While gay men and trans women were mostly arrested in bar raids, lesbians and trans men were often arrested while walking down the street, and police used the pretense of criminalizing crossdressing to commit sexual assault by checking people’s underwear to confirm their gender. Arrests for crossdressing mostly stopped after the Stonewall Riots in 1969.

The new anti-drag bills focus more on the performance than the clothing but they rely on the same normative desire to police gender performance, and race and disability, in public spaces as the laws concerning public indecency passed in the 19th century. 

The bill that was recently passed in Tennessee doesn’t ban drag but restricts where it can be performed. It states that no “adult cabaret performance” can be performed on public property or in a location where the performance could be viewed by “a person who is not an adult.” 

For the purposes of this bill “adult cabaret performance” includes “topless dancers, go-go dancers, exotic dancers, strippers, male or female impersonators who provide entertainment that appeals to a prurient interest.” 

This bill treats drag like a strip show which could also serve, to police, the parenting of anyone who participates in drag. While mostly focused on public performance, the restriction on a non-adult (so anyone under 18?) seeing the drag performance could also indict performances in someone’s home. It definitely wouldn’t allow drag brunch or drag story hour and sexualizes drag to the point of claiming drag is inherently harmful to children. 

In Texas, a Republican has introduced a law similar to the abortion bounty hunter law to create a cause of action so private citizens could sue anyone who hosted or performed a drag performance in the presence of a minor. 

Arizona’s proposed anti-drag bill makes it clear they are associating drag with sexual deviancy by forcing anyone caught performing drag in front of anyone under 15 to register as a sex offender.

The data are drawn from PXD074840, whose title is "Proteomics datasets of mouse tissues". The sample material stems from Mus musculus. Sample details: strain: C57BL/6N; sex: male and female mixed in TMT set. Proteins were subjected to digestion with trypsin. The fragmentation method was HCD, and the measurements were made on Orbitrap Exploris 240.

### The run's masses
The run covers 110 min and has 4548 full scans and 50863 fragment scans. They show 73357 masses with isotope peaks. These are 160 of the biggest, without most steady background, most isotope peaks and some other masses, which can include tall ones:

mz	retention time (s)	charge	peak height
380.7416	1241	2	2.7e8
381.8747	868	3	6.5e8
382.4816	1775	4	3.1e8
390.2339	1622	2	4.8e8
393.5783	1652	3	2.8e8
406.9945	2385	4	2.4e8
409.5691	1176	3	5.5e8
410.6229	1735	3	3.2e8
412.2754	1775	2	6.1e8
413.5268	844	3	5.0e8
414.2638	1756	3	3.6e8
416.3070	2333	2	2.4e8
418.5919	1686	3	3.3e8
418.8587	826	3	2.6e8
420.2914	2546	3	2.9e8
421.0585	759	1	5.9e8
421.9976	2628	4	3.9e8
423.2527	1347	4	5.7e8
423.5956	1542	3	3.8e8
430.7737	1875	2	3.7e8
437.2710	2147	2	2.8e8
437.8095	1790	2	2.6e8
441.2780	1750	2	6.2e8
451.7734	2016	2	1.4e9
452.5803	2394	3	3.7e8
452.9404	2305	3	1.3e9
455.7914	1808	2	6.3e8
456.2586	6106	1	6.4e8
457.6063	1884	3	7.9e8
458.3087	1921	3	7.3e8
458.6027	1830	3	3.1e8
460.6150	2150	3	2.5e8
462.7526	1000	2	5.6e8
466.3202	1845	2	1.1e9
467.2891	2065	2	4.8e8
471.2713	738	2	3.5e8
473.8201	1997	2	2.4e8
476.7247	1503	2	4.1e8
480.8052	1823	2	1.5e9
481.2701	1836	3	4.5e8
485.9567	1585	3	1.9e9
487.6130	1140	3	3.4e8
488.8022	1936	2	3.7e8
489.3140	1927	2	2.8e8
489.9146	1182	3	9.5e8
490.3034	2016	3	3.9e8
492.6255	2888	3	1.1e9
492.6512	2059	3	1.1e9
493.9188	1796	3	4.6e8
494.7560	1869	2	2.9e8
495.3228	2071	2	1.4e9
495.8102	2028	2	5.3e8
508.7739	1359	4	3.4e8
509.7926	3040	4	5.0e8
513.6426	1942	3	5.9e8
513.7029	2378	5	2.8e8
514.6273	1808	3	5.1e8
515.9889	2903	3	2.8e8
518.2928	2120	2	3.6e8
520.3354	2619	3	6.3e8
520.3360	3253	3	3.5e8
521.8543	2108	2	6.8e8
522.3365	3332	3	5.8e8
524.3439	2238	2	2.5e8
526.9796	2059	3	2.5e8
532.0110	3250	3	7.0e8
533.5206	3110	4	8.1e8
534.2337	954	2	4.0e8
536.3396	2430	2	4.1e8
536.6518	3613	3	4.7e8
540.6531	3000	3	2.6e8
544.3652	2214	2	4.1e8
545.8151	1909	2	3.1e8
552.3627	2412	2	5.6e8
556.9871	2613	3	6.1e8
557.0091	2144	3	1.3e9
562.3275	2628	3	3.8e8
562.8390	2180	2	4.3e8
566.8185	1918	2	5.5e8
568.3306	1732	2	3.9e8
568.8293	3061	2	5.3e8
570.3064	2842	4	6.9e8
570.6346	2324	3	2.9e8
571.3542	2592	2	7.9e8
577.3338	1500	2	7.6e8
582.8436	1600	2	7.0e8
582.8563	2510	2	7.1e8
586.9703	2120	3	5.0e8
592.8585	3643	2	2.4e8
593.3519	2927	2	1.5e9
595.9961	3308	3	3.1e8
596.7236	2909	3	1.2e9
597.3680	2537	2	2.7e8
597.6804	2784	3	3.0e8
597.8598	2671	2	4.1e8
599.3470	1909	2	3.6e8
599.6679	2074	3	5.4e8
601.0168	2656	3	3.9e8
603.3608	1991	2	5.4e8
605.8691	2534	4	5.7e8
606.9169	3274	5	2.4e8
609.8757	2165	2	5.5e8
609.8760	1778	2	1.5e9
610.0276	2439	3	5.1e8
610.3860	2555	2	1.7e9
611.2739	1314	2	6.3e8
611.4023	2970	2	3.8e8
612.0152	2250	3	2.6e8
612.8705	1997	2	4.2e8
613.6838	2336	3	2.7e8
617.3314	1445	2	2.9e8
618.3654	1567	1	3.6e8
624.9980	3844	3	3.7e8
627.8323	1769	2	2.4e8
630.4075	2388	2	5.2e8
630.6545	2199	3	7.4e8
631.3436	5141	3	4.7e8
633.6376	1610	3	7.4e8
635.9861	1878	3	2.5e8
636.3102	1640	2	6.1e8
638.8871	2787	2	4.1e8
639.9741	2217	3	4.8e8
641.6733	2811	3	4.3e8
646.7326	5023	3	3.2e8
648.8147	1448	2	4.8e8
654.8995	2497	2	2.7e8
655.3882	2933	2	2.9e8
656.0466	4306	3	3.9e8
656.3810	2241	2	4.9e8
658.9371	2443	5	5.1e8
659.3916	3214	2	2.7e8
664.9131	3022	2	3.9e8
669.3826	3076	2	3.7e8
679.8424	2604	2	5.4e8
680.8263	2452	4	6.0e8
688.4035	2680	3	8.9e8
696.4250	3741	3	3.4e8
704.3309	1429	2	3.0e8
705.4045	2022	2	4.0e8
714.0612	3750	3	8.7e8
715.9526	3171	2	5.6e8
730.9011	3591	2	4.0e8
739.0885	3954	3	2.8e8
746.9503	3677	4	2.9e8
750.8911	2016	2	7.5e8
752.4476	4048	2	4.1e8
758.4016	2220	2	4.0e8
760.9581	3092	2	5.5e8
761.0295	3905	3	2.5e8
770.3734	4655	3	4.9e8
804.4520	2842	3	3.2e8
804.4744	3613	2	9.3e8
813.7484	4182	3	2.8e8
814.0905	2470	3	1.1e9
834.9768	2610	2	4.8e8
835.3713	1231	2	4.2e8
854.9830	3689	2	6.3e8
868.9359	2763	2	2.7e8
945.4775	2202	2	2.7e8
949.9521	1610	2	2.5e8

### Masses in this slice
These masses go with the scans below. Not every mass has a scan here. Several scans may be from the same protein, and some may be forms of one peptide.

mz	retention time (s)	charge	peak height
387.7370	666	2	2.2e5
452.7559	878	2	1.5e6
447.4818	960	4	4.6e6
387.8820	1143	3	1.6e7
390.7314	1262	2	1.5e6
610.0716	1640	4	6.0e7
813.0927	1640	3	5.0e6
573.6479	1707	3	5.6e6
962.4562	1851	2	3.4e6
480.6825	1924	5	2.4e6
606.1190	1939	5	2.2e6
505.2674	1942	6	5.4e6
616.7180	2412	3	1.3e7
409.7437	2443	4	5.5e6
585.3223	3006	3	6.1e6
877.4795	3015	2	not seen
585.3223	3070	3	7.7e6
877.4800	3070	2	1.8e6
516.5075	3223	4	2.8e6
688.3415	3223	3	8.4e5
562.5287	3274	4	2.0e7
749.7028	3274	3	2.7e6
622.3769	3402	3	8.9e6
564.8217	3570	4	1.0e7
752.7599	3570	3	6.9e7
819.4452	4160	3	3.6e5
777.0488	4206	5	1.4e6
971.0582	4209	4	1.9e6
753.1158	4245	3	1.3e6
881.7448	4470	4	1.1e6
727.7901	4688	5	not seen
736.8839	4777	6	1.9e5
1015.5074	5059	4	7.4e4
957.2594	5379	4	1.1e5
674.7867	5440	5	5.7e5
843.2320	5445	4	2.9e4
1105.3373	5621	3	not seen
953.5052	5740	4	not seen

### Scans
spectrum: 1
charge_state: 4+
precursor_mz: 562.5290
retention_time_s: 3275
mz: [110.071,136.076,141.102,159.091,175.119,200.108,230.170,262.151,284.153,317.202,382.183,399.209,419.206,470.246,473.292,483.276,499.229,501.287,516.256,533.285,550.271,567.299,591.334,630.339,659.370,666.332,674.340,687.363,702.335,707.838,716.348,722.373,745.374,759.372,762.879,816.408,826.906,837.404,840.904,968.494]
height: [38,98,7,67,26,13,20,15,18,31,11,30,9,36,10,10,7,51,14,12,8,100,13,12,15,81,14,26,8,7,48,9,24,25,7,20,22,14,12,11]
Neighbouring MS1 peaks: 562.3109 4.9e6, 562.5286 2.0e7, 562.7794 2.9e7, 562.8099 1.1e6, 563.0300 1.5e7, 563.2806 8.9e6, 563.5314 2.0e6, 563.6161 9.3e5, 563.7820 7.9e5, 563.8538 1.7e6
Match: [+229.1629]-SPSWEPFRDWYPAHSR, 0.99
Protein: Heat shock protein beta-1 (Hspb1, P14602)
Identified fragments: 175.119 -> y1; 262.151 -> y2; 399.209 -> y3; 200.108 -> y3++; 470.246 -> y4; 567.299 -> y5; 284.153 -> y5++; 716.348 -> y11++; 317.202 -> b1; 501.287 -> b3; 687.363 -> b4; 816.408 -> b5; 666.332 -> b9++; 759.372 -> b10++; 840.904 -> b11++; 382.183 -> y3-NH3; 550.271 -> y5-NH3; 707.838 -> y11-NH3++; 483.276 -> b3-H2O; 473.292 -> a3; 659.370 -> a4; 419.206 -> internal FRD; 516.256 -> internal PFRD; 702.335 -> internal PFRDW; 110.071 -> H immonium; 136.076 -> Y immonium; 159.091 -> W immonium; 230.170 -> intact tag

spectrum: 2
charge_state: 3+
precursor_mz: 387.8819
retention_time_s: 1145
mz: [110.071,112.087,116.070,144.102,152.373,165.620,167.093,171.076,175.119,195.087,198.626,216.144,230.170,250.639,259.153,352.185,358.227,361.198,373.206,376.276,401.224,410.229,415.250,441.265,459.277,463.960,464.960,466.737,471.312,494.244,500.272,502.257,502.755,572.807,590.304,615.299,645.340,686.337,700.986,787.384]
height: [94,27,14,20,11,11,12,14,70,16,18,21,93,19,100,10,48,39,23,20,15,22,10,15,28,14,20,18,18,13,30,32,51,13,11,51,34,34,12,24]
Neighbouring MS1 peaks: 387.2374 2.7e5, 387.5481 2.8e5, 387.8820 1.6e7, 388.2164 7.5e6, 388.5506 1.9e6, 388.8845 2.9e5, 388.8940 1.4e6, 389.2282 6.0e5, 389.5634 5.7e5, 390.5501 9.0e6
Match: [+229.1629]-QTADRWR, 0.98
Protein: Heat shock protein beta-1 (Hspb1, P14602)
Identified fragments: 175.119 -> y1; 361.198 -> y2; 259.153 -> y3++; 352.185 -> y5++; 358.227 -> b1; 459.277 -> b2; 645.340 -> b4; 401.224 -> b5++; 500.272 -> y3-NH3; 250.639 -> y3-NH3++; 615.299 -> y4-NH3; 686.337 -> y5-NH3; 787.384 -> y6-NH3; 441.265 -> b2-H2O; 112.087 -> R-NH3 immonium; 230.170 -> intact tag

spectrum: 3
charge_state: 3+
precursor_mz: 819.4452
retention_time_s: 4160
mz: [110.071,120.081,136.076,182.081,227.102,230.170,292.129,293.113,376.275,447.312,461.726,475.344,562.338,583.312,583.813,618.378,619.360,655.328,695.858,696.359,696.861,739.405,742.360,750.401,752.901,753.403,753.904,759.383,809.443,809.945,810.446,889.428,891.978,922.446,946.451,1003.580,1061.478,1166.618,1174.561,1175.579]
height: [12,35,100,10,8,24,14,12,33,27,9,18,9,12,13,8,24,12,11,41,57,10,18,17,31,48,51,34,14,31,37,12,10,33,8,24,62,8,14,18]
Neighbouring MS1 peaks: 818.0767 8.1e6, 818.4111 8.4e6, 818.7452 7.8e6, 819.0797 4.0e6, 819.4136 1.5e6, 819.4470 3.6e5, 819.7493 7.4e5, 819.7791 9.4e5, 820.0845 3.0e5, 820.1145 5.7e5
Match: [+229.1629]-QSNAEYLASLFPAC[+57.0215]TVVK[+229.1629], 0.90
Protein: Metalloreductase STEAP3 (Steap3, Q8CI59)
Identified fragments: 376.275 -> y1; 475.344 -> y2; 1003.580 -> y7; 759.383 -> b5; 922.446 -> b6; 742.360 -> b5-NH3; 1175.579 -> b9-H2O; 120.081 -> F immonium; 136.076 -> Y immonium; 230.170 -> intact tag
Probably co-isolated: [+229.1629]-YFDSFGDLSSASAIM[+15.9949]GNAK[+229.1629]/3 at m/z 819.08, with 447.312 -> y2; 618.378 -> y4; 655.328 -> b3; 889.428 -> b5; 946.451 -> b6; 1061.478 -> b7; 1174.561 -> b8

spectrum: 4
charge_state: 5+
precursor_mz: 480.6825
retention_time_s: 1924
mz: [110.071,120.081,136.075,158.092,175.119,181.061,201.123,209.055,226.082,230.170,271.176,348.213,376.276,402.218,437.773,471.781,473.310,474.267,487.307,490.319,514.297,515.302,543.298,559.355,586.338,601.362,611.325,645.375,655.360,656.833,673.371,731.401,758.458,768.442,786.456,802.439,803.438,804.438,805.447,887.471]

Kansas’ bill would include drag in the crime of obscenity and defines drag as “when someone displays a gender identity different from the gender they were assigned at birth, and ‘sings, lip-syncs, dances or otherwise performs.’” 

This definition would make trans performers indistinguishable from drag performers and would explicitly restrict trans people in public spaces as well. Ten other states have introduced laws to restrict the performance of drag if a minor is present.

The anti-drag bills might seem only concerned with drag performance mostly in bars and venues, which are without children anyway, but their mission and impact is very harmful and should not be downplayed. 

Gender nonconforming performance or dress is not inherently sexual and should not be treated as such. Sexualizing drag and crossdressing necessitates public policing and will force gender nonconforming people out of public spaces or risk sex offender status. 

This will result in treating gender nonconforming parents as abusive and give the state justification to take children away from loving families. 

Anti-drag laws could be expanded to police the gender performance of cis-women and enforce rigid white cis-heteronormative public gender performance that will once again target any woman not deemed feminine enough, or man not deemed masculine enough. 

Will women’s clothing also soon be policed if they are showing too much skin? 

Will teachers have modesty codes so as not to expose children to bodies that could be deemed sexual? 

It may seem restrictions on drag performance are a minor issue, but it’s just the first step that will lead to the rigid requirement of gender conformity.

Mia Brett, PhD, is the Editorial Board's legal historian. She lives with her gorgeous dog, Tchotchke. You can find her @queenmab87.